Written by Melissa Kim, Pharmacy and Law student
Student volunteers from nearly every professional school at the University of Maryland, Baltimore (UMB) recently traveled to Tegucigalpa, Honduras, for a weeklong medical mission trip. During the week, students from the campus' pharmacy, law, nursing, dental, social work, and graduate schools provided medical and dental care to more than 1,600 Honduran men, women, and children.
Fourth-year student pharmacist William Albanese coordinated the Global Brigades trip with the vision of bringing an interdisciplinary health care team to the people of Honduras. In the summer of 2010, Albanese traveled to Honduras with a group of undergraduate students from Pennsylvania State University and knew the project would be a good fit for the UMB campus.
Thanks to the generous support of EPIC Pharmacies, Tinsley Bible Drug Co., Professional Pharmacy, the School of Pharmacy, and several other sponsors, the group was able to bring 25 suitcases full of medications, medical and dental supplies, and hygiene products to some of the poorest, isolated areas in Honduras in early January.
With a family income of less than $2 per day, local residents often went without food, and families do not have the luxury of clean water to drink or soap to stay clean.
The UMB students were able to serve the communities of La Cienega, San Diego Sul, and Manzaragua, where, with virtually no access to health care, families hiked anywhere from one to three hours to the clinic desperate for medical attention.
At the clinic, patients rotated through five different stations: triage, medical, dental, pharmacy, and charlas ("talks"). This setup allowed for a more integrated, interdisciplinary approach toward health care. Physicians diagnosed the patients and the pharmacists used their expertise to treat the diagnoses, often needing to think creatively with the limited supplies available.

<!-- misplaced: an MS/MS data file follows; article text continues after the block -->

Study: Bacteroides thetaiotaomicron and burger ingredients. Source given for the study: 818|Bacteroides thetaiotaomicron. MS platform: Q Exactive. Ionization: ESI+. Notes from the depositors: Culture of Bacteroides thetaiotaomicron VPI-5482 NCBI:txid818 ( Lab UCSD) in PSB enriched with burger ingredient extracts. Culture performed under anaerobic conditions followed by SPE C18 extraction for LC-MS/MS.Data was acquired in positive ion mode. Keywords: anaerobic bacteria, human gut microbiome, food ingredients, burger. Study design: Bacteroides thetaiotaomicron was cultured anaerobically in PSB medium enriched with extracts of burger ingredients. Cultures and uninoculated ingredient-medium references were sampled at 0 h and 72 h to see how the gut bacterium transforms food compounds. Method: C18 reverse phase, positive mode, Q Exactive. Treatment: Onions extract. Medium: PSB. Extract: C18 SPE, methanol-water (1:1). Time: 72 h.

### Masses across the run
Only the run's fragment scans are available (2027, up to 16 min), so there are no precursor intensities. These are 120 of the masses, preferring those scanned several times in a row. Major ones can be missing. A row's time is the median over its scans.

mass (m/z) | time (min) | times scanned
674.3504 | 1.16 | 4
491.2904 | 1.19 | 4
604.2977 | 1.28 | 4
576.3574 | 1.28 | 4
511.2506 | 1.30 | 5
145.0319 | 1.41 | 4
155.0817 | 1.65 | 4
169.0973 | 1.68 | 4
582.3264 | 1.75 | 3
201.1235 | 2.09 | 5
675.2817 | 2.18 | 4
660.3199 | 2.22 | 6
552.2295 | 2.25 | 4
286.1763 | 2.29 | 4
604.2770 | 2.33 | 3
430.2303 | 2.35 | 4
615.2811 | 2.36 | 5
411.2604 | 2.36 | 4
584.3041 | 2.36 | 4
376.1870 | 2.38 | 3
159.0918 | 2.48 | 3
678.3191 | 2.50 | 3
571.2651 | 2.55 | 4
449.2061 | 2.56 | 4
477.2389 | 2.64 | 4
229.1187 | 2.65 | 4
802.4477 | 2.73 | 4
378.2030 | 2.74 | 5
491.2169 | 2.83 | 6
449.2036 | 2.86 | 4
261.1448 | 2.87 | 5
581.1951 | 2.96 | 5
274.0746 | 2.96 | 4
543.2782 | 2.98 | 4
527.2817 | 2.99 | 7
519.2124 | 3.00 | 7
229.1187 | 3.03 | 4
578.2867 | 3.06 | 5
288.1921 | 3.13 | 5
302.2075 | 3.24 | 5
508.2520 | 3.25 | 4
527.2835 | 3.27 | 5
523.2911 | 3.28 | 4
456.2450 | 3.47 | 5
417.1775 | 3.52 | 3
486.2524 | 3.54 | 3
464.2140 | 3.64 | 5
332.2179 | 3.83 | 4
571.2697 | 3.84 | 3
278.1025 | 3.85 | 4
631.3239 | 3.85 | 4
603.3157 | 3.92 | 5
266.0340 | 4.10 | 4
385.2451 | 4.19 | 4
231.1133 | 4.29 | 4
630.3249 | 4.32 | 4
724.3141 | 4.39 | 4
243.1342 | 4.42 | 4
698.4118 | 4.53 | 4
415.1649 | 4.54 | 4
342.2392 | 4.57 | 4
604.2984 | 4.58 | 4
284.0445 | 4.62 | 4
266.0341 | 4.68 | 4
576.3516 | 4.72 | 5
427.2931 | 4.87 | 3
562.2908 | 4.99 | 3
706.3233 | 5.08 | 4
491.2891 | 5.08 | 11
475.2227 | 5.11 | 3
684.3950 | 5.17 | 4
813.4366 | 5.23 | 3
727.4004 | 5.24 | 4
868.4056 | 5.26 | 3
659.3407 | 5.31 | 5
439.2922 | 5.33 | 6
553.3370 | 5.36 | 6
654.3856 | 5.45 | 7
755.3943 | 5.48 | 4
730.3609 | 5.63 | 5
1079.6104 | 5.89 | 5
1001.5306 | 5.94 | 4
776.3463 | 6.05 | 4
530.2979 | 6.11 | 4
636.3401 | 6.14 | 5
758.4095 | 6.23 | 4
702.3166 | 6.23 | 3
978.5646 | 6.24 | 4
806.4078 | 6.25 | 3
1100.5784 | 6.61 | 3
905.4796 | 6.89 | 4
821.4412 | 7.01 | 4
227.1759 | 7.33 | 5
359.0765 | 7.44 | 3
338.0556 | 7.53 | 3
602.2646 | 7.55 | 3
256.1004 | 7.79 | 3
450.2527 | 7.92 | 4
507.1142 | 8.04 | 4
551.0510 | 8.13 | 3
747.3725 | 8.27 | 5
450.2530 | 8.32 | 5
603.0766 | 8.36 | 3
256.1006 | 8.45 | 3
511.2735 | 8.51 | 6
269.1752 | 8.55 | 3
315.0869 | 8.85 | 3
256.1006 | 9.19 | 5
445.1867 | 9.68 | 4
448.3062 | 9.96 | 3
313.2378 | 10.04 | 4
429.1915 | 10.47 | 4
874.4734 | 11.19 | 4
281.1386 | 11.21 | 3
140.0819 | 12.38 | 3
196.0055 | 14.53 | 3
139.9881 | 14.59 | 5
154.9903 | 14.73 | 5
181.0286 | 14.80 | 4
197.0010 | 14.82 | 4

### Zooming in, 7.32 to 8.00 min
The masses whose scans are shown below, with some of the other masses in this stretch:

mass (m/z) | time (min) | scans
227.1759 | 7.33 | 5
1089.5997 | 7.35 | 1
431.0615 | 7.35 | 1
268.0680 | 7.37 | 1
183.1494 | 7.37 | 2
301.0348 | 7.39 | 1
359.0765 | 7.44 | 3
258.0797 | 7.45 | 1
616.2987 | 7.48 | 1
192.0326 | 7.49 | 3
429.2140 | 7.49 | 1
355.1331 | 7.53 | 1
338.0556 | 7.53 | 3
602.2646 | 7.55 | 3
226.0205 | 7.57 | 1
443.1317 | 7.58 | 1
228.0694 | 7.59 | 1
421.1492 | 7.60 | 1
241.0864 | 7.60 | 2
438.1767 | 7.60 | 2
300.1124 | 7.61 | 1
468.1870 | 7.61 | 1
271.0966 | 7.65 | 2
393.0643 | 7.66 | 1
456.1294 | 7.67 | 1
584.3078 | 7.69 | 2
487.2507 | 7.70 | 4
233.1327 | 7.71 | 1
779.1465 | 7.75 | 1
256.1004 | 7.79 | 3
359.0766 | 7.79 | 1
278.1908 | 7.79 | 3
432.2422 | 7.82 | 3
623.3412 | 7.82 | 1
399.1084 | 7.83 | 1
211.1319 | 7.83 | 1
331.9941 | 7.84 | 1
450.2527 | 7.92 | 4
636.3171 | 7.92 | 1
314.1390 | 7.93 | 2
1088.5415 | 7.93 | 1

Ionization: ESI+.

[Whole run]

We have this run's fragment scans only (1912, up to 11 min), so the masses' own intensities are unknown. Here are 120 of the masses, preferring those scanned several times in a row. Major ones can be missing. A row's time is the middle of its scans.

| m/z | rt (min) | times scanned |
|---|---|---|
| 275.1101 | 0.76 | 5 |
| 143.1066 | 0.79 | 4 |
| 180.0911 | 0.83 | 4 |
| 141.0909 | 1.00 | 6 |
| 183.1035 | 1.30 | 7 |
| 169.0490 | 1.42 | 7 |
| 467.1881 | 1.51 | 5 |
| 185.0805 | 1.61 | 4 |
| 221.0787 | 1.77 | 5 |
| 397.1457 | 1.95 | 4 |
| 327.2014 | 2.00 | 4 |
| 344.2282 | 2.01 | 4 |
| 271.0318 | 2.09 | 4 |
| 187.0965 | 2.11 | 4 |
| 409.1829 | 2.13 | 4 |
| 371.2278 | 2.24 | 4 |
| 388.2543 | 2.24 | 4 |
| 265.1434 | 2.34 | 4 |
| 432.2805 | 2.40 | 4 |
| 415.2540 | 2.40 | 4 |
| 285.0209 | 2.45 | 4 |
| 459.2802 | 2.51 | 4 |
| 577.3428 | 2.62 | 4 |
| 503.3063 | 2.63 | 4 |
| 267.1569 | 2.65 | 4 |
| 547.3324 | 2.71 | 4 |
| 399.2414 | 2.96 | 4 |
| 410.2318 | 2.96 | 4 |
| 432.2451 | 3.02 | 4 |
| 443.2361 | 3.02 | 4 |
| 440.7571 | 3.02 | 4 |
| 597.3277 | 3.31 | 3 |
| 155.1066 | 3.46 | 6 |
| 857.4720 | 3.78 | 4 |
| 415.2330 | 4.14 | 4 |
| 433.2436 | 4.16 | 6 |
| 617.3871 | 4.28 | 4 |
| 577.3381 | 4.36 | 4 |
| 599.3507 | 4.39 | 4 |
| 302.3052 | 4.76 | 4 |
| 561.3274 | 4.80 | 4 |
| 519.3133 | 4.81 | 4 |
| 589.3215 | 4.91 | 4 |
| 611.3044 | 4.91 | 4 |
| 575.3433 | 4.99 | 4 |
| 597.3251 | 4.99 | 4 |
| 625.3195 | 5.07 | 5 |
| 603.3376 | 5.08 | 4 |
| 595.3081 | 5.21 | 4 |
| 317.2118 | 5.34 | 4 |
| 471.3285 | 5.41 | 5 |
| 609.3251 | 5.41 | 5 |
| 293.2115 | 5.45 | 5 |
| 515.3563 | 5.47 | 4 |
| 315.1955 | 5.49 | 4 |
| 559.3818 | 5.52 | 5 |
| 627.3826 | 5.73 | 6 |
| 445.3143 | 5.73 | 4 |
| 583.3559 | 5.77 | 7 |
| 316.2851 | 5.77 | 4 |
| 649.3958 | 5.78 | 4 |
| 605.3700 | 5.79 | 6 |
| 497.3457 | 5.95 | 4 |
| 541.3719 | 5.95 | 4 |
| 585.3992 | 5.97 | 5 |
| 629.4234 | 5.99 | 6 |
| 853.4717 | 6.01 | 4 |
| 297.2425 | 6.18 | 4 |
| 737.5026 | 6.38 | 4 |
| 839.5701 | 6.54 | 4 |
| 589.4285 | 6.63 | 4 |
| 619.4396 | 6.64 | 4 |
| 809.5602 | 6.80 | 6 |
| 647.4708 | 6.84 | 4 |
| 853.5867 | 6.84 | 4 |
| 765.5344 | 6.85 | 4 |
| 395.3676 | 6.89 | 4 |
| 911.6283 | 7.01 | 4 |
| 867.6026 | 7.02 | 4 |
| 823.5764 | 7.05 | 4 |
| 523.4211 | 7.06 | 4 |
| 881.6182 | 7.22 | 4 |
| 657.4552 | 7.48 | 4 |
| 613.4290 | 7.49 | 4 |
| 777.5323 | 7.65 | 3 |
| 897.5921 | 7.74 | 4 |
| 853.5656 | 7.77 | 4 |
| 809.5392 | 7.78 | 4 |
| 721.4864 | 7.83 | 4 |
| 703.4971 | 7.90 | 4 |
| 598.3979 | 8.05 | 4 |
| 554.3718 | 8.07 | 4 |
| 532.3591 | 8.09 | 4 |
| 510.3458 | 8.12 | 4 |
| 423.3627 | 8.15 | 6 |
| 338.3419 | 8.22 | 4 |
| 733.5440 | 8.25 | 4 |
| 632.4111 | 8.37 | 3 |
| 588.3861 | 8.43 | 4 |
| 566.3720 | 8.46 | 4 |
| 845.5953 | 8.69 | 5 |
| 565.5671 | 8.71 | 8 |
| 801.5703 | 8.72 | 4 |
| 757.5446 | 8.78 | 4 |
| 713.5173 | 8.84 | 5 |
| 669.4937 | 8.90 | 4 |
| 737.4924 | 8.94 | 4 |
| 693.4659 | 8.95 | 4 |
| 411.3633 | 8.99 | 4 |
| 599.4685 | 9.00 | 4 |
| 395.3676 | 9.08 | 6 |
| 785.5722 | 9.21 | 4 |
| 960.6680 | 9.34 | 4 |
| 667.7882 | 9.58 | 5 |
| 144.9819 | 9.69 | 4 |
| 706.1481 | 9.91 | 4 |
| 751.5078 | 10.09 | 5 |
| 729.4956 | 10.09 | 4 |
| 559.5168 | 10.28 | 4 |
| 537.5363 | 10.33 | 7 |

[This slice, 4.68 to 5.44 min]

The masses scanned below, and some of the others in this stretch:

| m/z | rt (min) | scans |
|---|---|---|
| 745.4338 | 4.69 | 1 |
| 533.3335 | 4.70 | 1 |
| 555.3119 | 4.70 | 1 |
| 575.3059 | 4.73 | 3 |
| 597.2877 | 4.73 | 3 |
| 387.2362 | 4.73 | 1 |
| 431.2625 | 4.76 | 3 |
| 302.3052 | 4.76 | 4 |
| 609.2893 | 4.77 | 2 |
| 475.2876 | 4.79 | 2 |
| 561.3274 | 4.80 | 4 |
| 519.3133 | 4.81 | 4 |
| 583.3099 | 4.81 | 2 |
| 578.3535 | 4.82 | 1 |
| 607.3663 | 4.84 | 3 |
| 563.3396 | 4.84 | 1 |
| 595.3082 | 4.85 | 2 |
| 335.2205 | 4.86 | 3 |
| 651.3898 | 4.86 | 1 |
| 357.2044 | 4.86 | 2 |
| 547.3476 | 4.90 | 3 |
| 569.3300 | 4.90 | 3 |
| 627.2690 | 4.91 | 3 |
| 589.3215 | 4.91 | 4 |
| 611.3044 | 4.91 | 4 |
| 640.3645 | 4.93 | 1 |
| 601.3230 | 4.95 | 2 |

In addition to the clinical experience, this brigade also provided the opportunity for students of different disciplines to work side-by-side and learn from each other.
"Because students had the chance to rotate through the various stations, there were pharmacy students working in dental helping with tooth extractions, students from social work interviewing patients alongside nursing students in triage, and law students working in the pharmacy," says Albanese.
The clinical team also screened patients for hypertension, pulled 113 diseased teeth, dispensed more than 55,000 multivitamins, and 10 soccer balls to the local children.
During the "talks," the students stressed the importance of good hygiene and taught almost 100 children how to brush their teeth, distributing 1,200 toothbrushes with toothpaste, and 1,500 shampoo and soap packets to the local families.
"Needless to say, this was a life-changing and memorable experience," Albanese says. "It also left all the brigaders itching to go back, wanting to do more, and give more to the people of Honduras."
Editor's note: Global Brigades describes itself as "the world's largest student-led global health and sustainable development organization. Since 2004, Global Brigades has mobilized thousands of university students and professionals through nine skill-based service programs to improve quality of life in under-resourced communities."